After rejecting a similar offer in October, a Hennepin County judge accepted a plea deal Thursday that will allow a co-defendant in a deadly northeast Minneapolis carjacking to elude prison time — a decision met by disbelief and outrage by the murdered man's family.

Steven Markey, a 39-year-old paralegal from Plymouth, was gunned down by two teens in June 2019. One of the teens was sentenced to 21 years in prison. Meanwhile, Husayn Braveheart's case has been painfully pending for Markey's family.

The case came to an abrupt conclusion Thursday. Initially scheduled as a routine hearing, it quickly shifted to a plea, then straight to sentencing. Prosecutors amended charges from aiding second-degree murder to first-degree attempted assault. Braveheart pleaded guilty to assault. His negotiated sentence of 4 years is complete with time served.

As she listened to public defenders read over the plea terms, Markey's mother, Catherine Markey, took off her glasses and her face trembled as she cried.

"He did not assault Steve," she said to the judge. "He killed him."

In a rare move six weeks ago, District Judge Michael Burns rejected a five-year probation plea deal for Braveheart. If he violated terms of probation, the court could have imposed the same sentence as Jered Ohsman. Prosecutors say Ohsman fired the shot that killed Markey.

But with the amended charges of first-degree attempted assault, Burns said his judicial discretion does not extend to reject a sentence that conforms to guidelines.

Burns did express his unease with the deal, though.

"I have great concerns whether the system is doing you a service or disservice," Burns said to Braveheart, adding that he is unsure if this is "going to lead to more harm to you or someone else."

To the Markeys, Burns said that he is sorry for their loss. "Frankly, I am also sorry for the way you have been treated during part of this process as well."

The family said that Hennepin County Attorney Mary Moriarty's Office repeatedly violated crime victim rights by not giving them timely notice of plea-deal offers. They first learned of the new plea deal in court Thursday.

When Deputy County Attorney Sarah Davis announced the amended charge of attempted assault, the family burst into incredulous laughter.

Hennepin County Attorney spokesperson Nicholas Kimball said the family refused to meet with staff to hear about the offer.

"Staff attempted multiple times to discuss it with them, beginning as soon as they heard the defense would be making an offer," Kimball said.

Susan Markey, the victim's sister and an attorney, countered that there was no "meaningful form of notice." The office reached out to them at 4:30 p.m. Wednesday, and emailed an hour later, then attempted to tell them a half an hour before Thursday's hearing.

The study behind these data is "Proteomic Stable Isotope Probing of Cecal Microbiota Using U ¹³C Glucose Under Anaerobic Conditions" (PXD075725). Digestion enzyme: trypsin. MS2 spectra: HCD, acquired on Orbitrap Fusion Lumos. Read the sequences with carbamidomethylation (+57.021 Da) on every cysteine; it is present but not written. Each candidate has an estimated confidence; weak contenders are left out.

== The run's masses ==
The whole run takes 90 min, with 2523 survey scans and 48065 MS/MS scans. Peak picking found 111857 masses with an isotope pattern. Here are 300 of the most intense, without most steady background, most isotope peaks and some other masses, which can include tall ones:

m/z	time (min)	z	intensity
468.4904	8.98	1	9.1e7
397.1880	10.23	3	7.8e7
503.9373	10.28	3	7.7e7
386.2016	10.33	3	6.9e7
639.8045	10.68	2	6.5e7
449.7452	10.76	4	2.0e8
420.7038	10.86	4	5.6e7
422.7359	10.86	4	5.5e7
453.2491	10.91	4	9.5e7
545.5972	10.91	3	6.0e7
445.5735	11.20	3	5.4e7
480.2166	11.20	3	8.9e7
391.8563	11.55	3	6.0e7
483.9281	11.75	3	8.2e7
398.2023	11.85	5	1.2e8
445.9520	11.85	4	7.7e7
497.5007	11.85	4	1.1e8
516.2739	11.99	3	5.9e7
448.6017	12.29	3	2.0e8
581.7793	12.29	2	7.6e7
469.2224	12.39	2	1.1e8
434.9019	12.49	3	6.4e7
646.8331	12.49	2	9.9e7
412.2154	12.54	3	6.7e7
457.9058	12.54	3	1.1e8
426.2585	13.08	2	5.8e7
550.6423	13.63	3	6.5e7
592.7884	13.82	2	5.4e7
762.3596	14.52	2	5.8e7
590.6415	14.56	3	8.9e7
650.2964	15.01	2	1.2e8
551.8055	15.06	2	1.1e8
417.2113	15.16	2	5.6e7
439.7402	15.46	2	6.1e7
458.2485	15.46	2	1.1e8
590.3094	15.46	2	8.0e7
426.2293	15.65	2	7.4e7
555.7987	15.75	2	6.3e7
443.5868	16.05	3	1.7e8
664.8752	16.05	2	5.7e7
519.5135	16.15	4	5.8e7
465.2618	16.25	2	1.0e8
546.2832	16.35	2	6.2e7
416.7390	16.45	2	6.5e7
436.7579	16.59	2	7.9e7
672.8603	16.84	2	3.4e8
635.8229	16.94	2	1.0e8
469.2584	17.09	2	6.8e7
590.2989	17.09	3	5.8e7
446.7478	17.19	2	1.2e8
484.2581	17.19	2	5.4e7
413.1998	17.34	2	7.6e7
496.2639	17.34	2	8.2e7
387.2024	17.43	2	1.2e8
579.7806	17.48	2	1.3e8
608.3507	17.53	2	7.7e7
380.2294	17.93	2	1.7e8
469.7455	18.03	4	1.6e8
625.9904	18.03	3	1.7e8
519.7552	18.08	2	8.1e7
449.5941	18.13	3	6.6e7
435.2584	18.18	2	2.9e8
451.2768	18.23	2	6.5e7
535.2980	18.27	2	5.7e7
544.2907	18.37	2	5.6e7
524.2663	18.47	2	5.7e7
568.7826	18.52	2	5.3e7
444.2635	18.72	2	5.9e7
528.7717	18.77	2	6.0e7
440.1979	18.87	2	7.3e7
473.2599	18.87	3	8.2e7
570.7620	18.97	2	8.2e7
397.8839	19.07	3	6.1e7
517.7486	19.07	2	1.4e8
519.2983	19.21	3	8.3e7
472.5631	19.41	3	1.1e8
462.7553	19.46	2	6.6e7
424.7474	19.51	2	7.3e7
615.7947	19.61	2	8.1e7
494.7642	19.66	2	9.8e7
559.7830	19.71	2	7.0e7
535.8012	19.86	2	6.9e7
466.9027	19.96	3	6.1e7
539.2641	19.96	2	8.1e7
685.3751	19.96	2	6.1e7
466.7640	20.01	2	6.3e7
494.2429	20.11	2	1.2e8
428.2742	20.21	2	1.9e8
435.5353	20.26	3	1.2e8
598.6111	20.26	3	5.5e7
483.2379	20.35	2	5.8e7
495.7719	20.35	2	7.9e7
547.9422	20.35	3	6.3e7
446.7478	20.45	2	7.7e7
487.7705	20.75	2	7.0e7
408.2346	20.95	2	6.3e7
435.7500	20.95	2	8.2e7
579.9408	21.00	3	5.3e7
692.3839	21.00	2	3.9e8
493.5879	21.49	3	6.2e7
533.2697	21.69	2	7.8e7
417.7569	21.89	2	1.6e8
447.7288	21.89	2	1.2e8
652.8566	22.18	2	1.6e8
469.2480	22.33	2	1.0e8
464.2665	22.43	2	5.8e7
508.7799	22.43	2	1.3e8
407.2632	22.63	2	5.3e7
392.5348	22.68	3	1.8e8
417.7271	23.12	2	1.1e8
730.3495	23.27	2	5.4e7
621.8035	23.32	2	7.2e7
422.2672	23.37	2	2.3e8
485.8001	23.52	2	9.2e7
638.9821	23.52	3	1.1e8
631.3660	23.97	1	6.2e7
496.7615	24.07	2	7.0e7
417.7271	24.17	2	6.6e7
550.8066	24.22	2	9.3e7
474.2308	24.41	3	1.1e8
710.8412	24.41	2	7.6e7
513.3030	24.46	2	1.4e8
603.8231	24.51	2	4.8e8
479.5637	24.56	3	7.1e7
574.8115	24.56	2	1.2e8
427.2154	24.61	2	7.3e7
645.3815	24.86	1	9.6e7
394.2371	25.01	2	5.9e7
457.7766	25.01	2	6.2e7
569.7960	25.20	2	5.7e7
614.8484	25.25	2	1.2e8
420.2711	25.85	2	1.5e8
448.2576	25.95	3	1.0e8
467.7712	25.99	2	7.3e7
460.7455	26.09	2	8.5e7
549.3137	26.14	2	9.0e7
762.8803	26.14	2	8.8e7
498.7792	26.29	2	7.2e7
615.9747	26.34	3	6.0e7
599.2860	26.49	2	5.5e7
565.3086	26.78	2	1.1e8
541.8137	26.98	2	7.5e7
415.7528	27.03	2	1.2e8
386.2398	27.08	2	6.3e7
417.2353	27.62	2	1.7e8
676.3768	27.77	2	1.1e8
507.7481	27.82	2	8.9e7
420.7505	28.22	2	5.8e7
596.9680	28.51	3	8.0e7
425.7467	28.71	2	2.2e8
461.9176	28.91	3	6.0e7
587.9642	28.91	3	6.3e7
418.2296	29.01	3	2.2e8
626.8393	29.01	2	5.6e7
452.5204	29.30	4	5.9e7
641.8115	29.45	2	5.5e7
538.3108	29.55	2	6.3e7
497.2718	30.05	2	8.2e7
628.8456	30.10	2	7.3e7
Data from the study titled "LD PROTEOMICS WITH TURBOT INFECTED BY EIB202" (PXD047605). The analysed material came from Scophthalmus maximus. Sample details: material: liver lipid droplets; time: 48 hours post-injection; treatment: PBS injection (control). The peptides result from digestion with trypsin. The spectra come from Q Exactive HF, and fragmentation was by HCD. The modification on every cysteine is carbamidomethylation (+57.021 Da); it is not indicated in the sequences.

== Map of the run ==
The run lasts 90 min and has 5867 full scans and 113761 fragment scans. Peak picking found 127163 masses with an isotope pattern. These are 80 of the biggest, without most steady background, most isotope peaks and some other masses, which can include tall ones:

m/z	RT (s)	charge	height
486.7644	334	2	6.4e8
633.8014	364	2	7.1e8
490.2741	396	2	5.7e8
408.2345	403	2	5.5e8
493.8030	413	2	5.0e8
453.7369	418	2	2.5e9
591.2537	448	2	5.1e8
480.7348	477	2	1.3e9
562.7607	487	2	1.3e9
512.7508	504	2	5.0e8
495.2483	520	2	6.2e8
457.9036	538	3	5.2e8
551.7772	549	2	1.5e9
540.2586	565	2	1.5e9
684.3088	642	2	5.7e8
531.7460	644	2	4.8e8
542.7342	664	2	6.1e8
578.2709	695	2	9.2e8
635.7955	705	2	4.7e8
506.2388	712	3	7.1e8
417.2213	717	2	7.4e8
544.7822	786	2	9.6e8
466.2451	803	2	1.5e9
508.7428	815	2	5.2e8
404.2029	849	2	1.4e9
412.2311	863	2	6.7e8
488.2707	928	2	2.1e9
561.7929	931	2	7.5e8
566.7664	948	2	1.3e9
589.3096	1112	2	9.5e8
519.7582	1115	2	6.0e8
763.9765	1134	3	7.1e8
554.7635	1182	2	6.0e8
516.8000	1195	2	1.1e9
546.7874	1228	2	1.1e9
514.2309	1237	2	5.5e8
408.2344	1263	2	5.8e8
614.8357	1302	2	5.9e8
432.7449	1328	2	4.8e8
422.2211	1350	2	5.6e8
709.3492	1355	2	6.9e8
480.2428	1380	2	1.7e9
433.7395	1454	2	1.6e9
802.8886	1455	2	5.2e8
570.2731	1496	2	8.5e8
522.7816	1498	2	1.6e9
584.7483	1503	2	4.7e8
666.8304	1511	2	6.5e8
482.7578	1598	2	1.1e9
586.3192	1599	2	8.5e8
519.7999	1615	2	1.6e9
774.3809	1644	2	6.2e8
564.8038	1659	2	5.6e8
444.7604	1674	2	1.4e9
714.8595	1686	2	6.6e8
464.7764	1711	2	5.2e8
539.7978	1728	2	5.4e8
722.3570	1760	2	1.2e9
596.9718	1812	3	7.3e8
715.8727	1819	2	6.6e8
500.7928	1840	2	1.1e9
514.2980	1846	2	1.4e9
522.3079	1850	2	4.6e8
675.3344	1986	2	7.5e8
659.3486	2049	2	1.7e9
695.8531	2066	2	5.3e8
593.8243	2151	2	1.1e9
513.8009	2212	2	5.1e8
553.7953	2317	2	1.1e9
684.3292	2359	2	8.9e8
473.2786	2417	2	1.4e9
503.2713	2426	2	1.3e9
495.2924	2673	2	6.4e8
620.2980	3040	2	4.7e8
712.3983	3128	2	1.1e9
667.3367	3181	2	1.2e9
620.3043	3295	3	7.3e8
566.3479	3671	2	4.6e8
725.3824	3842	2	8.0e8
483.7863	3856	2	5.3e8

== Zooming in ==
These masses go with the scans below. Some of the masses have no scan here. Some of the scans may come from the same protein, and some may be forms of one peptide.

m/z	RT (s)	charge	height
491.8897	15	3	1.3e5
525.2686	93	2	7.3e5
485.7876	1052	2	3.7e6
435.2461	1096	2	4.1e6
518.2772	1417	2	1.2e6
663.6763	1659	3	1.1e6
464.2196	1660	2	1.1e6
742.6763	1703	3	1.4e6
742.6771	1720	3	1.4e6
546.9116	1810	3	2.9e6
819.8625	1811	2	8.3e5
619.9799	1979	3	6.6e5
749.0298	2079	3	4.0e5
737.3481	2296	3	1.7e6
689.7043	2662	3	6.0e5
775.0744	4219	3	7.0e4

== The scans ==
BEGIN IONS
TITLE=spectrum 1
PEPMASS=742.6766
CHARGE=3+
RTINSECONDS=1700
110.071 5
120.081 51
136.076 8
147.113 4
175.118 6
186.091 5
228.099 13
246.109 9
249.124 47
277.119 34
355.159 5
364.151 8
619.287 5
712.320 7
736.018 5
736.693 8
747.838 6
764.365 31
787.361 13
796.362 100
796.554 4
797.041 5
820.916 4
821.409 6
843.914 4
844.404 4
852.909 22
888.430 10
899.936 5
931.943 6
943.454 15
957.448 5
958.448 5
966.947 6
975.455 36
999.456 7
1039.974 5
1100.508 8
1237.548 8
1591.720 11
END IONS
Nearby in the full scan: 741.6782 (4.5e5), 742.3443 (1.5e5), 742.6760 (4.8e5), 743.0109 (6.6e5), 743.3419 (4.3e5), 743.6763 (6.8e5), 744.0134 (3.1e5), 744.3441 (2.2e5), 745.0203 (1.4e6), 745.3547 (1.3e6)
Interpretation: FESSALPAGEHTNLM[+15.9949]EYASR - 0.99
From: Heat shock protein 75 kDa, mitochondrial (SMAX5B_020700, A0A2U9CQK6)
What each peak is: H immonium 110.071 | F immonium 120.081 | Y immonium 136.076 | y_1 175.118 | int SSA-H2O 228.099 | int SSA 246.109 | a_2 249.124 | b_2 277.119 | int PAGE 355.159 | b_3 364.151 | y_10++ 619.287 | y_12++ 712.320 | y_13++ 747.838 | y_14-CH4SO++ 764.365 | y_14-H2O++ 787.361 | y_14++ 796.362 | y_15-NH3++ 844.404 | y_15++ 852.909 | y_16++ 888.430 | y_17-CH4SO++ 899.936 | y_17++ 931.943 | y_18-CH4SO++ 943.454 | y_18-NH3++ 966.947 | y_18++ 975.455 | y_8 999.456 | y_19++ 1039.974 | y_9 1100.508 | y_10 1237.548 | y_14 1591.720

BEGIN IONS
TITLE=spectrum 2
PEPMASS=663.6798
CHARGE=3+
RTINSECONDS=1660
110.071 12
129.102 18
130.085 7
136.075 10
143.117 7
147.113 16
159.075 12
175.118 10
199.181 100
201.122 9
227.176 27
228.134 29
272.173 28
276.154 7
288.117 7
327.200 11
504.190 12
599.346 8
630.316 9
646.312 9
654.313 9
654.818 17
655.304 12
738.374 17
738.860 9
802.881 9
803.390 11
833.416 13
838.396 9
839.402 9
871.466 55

"They didn't say what the content of the plea agreement would be because they didn't want us to know in advance," she said.

Moriarty said in a statement that some will agree and others will disagree whether this is a fair and just result.

"Mr. Braveheart, a juvenile when he committed this terrible crime, has made enormous strides and been responsive to treatment during the past five years of his incarceration.

"That treatment might have prevented this crime in the first place had he received it, and we believe the treatment will prevent a future crime if it continues, which this sentence allows. As always, our heart goes out to the Markey family, who suffered a terrible tragedy."

On the day of the crime, Braveheart and co-defendant Ohsman drew semiautomatic pistols at Markey near the intersection of 14th Avenue and Tyler Street NE., charges say. Braveheart was 15 and Ohsman was 17.

Ohsman ordered Markey out of the vehicle and shot him. Braveheart fired at the vehicle as a bleeding Markey drove off. The teens fled and were arrested after crashing a stolen SUV.

Brian Markey said numerous bullets were found in his brother's body.

"This is death of a thousand paper cuts. Which paper cut did it? Apparently we have decided that it is acceptable to commit the ultimate act with impunity and immunity ... We are all ashamed. We feel sorry for Mr. Braveheart, we do.

"It's not good enough and it's embarrassing," he said. "This was no attempted assault."

When Burns rejected the first plea deal, he said that he didn't find Braveheart particularly amenable to probation, as attorneys on both sides had argued throughout a three-hour court hearing. He said records showed Braveheart's treatment was "punctuated by outbursts, disrespect to staff and other residents, episodes of physical violence and harassment to staff and other residents," he said.

The family said it was brave of Burns to reject the deal. But his hands were tied this time.

Susan Markey said at a news conference this was "a political decision by Mary Moriarty."

"[S]he amended the charges so that the judge would not give a sentence beyond what's available for attempted assault. What it is, it's an end run around the legislative system and the sentencing guidelines. We're very disappointed."

Braveheart remains held on $250,000 bail and appears in court Monday for two pending armed-robbery cases. He and Ohsman are accused in those cases of robbing victims of their cars and money in the days leading up to Markey's murder.

If he posts bail, he could be released as early as Monday.

Braveheart hung his head throughout the hearing and briefly addressed the court before Burns sentenced him to time-served.

"Tomorrow is uncertain. But I'm here today," he said. "To the Markey family, I'm telling you my feelings do not change no matter what. I'm sorry. I wish there was a word I could find to express my emotions. But I am sorry. That is all."